Dressing for Interview Success
While the college campus may be an open forum in which to exhibit your flair for the latest in fashion style, the interview is not the place to do so. With very few unusual exceptions (such as some tech companies or creative ad agencies), sandals and sweatshirts are out. Business suits are still the default standard when it comes to interviewing. Even though many companies have relaxed the internal company dress code, interviews still tend to follow a more conservative standard. This is not a time to set out on your own to start a new trend.
Most college grads are woefully underprepared with proper interview outfits. Many feel they can simply get by with what is already in their wardrobe. Usually not. Dress for the world outside college is quite different from the campus scene. Remember that stylish is typically not conservative. Conservative dress is always "in" for interviewing. Why? Because you should be doing the talking, not your clothes. If your clothes are a distraction, they are distracting from who you are in the interview.
This is not to say that you need to go out and buy a whole new wardrobe. Go for quality over quantity. One or two well-chosen business suits will serve you well all the way to the first day on the job and beyond. Then, when you are making some money (and have a chance to see what the standard "uniform" is for the company from an inside perspective), you can begin to round out your wardrobe. For now, no one will fault you for wearing the same sharp outfit each time you interview. If you desire some variety within a limited budget, you might consider varying your shirt/blouse/tie/accessories as a simple way to change your look without breaking your wallet.
For those of you who need a quick review of the basics, follow these guidelines for successful interview dress:
Men and Women
- Conservative two-piece business suit (solid dark blue or dark grey is best)
- Conservative long-sleeved shirt/blouse (white is best, light pastel is next best)
- Clean, polished conservative shoes
- Well-groomed hairstyle
- Clean, trimmed fingernails
- Minimal cologne or perfume
- Empty pockets—no bulges or tinkling coins
- No gum, candy, or cigarettes
- Portfolio case
- No visible body piercing (nose rings, eyebrow rings, etc.) or tattoos
- Necktie should be silk with a conservative pattern
- Dark shoes (black lace-ups are best)
- Dark socks (black is best)
- Get a haircut; short hair always fares best in interviews
- Fresh shave; mustaches are a possible negative, but if you must, make sure it is neat and trimmed
- If you are thinking of shaving your beard, now would be a good time to do it, since beards are rarely an interview positive; if you have one and decide to keep it, make sure it is neat and trimmed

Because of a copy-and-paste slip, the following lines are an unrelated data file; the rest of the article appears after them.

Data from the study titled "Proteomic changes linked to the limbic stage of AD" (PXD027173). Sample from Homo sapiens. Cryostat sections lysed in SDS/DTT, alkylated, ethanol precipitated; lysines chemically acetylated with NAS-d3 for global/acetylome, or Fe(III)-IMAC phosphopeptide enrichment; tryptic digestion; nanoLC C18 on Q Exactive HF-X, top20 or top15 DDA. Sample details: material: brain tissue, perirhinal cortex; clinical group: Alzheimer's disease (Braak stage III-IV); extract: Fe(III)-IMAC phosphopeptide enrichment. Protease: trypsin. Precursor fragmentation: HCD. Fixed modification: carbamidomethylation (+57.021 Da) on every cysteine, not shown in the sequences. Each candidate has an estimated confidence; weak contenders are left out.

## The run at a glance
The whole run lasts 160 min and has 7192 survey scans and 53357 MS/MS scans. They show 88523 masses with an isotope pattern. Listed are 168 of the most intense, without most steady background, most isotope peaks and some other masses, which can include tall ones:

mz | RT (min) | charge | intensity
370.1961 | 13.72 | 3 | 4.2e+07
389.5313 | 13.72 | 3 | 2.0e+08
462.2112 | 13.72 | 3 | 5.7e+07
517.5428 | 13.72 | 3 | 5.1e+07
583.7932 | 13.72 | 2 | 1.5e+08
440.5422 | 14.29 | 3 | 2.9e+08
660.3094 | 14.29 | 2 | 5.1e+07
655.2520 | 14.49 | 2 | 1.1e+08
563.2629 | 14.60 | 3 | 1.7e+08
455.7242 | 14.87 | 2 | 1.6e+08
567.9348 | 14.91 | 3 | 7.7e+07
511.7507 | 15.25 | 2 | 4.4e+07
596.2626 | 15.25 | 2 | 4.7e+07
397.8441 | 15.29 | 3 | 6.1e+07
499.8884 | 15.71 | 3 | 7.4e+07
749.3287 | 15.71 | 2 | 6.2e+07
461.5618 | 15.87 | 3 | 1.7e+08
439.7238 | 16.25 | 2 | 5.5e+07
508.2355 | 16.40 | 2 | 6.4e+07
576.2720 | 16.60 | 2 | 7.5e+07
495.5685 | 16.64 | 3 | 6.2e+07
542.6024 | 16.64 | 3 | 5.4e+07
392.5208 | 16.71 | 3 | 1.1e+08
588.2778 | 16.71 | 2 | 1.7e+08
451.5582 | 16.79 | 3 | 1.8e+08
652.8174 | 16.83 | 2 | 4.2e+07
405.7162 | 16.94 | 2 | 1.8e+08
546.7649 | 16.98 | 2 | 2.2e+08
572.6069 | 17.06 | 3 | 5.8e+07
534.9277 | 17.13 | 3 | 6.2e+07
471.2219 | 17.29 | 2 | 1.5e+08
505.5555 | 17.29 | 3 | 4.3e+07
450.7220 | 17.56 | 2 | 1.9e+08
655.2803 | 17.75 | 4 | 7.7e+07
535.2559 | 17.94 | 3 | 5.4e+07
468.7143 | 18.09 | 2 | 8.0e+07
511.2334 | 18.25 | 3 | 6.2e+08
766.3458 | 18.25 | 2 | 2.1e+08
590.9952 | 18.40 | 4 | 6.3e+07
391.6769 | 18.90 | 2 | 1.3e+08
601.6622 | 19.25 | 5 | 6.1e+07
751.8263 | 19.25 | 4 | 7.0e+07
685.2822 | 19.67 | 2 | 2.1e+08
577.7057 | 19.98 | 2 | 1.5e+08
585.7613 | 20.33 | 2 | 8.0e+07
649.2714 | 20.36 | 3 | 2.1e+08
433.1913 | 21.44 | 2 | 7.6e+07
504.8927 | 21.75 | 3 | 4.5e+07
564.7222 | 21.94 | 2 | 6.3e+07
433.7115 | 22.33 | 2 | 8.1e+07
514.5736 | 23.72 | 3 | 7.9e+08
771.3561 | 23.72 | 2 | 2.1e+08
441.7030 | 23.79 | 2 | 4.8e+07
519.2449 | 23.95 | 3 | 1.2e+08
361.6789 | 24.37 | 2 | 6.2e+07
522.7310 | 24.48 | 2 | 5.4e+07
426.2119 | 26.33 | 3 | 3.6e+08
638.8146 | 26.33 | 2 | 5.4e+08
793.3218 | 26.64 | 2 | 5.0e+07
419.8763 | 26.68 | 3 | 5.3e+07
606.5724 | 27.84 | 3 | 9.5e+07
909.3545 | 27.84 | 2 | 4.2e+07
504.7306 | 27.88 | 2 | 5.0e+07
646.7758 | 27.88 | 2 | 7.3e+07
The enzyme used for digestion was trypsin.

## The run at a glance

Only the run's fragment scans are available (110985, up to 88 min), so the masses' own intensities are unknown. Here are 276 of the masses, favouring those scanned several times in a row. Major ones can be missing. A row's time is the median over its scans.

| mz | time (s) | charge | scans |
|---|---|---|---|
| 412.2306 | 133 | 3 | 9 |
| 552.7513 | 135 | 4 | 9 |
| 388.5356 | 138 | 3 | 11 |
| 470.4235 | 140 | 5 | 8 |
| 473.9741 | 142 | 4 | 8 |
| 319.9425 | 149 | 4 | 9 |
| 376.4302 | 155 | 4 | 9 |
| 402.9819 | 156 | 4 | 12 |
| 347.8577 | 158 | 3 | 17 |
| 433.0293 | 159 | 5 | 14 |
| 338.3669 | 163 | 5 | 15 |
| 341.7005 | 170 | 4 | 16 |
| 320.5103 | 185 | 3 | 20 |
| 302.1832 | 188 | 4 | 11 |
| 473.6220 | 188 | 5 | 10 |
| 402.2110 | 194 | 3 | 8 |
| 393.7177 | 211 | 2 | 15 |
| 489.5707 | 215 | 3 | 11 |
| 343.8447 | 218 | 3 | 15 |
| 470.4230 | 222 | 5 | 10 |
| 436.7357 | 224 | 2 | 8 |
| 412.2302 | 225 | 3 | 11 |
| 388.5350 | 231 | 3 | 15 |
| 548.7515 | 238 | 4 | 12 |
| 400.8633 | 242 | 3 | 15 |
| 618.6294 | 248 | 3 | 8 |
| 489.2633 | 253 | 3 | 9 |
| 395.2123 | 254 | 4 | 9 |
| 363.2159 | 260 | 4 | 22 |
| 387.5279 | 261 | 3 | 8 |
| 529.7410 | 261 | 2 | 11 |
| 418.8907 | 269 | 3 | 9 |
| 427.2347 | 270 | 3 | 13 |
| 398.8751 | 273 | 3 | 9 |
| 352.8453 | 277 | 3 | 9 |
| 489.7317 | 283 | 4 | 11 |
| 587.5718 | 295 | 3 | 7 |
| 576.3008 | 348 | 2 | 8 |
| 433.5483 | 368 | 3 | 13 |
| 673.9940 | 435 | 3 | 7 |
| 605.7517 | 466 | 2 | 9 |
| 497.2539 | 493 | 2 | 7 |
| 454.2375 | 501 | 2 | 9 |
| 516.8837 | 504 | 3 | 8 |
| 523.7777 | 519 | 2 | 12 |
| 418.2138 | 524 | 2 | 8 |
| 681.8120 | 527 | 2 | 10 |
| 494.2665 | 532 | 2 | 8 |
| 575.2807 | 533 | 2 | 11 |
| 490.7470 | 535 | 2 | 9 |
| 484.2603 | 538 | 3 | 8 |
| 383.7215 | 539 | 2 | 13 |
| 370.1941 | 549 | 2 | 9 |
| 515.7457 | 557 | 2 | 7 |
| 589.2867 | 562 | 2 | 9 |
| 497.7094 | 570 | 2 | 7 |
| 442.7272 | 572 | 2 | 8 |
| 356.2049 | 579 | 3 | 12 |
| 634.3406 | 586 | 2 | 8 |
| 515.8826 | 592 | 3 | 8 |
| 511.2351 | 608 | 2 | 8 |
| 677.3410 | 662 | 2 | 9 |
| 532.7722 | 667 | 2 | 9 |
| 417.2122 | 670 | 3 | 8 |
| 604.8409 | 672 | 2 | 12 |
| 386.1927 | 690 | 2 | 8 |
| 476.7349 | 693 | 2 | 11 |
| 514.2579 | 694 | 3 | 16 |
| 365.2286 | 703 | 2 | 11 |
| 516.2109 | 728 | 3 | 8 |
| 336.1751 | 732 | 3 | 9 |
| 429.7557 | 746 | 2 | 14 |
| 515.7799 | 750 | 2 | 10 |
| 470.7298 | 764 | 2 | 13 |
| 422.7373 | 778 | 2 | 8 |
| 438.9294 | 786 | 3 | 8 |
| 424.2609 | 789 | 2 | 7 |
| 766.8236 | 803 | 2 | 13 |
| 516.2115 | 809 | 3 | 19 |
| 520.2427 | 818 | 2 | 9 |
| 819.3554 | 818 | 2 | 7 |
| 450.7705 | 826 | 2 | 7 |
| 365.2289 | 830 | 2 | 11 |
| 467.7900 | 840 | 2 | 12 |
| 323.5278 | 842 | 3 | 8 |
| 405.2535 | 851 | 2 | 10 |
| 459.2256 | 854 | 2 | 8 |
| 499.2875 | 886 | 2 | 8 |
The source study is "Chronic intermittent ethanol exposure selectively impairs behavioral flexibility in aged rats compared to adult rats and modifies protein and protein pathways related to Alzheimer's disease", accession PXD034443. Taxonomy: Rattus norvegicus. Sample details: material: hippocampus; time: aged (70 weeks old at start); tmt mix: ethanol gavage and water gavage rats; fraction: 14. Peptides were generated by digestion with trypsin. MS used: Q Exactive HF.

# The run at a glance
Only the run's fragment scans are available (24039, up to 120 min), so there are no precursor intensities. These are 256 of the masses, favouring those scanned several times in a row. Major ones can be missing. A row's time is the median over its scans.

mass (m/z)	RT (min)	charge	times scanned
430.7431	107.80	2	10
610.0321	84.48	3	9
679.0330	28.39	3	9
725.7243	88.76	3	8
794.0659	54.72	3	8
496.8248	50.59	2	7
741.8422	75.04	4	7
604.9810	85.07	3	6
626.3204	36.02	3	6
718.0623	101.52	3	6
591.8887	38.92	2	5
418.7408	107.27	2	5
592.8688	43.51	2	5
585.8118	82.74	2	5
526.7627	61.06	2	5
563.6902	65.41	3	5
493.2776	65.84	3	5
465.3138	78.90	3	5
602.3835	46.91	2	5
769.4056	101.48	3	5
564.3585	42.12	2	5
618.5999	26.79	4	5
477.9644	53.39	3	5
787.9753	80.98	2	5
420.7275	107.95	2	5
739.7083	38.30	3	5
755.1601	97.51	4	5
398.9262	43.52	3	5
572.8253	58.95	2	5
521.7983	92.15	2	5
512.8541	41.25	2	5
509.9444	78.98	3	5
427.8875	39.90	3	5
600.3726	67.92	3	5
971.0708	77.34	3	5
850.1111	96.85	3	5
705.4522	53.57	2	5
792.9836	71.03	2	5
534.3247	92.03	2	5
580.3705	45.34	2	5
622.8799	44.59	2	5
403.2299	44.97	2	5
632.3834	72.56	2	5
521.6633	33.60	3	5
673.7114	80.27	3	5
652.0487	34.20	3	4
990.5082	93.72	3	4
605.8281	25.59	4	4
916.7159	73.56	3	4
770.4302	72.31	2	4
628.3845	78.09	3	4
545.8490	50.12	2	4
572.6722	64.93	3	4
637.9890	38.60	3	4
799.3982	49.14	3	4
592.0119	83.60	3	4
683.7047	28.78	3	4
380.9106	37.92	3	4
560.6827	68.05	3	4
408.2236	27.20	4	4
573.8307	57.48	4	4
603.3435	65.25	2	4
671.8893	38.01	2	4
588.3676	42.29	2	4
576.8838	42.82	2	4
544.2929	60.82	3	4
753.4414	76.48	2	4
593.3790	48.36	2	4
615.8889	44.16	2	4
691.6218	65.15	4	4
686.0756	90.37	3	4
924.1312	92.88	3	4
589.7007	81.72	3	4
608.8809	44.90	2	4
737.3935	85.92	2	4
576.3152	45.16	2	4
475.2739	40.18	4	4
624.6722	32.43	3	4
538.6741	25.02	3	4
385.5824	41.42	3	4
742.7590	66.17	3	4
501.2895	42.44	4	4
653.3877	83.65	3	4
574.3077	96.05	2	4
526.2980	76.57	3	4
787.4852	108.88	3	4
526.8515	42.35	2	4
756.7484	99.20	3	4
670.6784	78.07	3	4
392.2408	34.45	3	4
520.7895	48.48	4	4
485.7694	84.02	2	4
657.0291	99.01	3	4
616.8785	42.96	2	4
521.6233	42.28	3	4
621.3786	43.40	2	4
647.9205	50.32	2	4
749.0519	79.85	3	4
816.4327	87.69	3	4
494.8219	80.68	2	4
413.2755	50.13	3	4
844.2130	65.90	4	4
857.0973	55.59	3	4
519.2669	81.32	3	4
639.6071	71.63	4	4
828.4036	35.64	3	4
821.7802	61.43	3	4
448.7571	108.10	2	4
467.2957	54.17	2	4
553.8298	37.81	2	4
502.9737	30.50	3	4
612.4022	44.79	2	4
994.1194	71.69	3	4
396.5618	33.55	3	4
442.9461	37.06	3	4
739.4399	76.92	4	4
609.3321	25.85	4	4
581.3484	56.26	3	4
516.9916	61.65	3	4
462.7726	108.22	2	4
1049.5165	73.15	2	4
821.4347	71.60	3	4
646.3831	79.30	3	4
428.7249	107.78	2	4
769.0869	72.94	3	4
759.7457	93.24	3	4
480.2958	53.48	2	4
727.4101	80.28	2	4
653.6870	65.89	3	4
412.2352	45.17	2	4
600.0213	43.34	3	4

- No rings other than wedding ring or college ring
- No earrings (if you normally wear them, take them out)
- Wear a suit with a jacket and skirt or slacks; no dresses
- Conservative neckline on shirt/blouse
- Shoes with conservative heels
- Conservative hosiery at or near skin color (and no runs!)
- No purses, small or large; carry a briefcase/messenger bag or portfolio instead
- If you wear nail polish, use a neutral, clear or a conservative color
- Keep your makeup simple and natural (it should not be too noticeable)
- No more than one ring on each hand
- One set of earrings only
If you are still not sure how to dress for the interview, call and ask! That's right—call the employer. But this is one time when you do not want to call the Hiring Manager—instead, ask to be put through to Human Resources and say:
"I have an interview with _____ in the _____ department for a position as an _____. Could you please tell me what would be appropriate dress for this interview?"
Sure, you run the risk of someone in HR thinking you are an interview neophyte, but that's a lot better than having the Hiring Manager distracted by inappropriate interview dress. While many work environments have shifted to business casual as the workday standard, business suits are still the interview standard. When in doubt, it is almost always better to err on the side of conservatism.
One final note on interview dress: while it goes without saying that your interview clothes should be neat and clean, very few interviewees give the same time and attention to their shoes. Shoes? Yes, shoes. Many have said that you can judge a person by their shoes, the theory being that those who pay attention to details like shoes are also likely to be diligent in their work life. You will find that ex-military officers (many of whom have found their way into management positions in corporate America) are especially aware of a person's shoes. It is not enough to be clean and pressed. Make sure your shoes are conservative, clean, and polished.
All Eyes Are on You
Your choice of eyewear can also be considered a part of your interview dress. Glasses or contacts? For those of you who have this choice available, consider it wisely. There are preconceived notions (as you are probably well aware) about wearing glasses. Specific potential positives include attention to detail, focus, and intelligence. Potential negatives include awkwardness, shyness, and lack of human interaction. While these stereotypical attributes are obviously just that—stereotypes—they are still extant in our society.
If you have the option of wearing contacts versus glasses, use the following as the guideline for which to wear:
- Contacts: people positions—consulting, sales, advertising, customer service, etc.
- Glasses: data/things positions—accounting, information systems, engineering, etc.
If you do choose to wear glasses, wear a pair with conservative frames. There is little you can do to change the stereotypes, but you should be aware of the potential positives and negatives and adjust accordingly.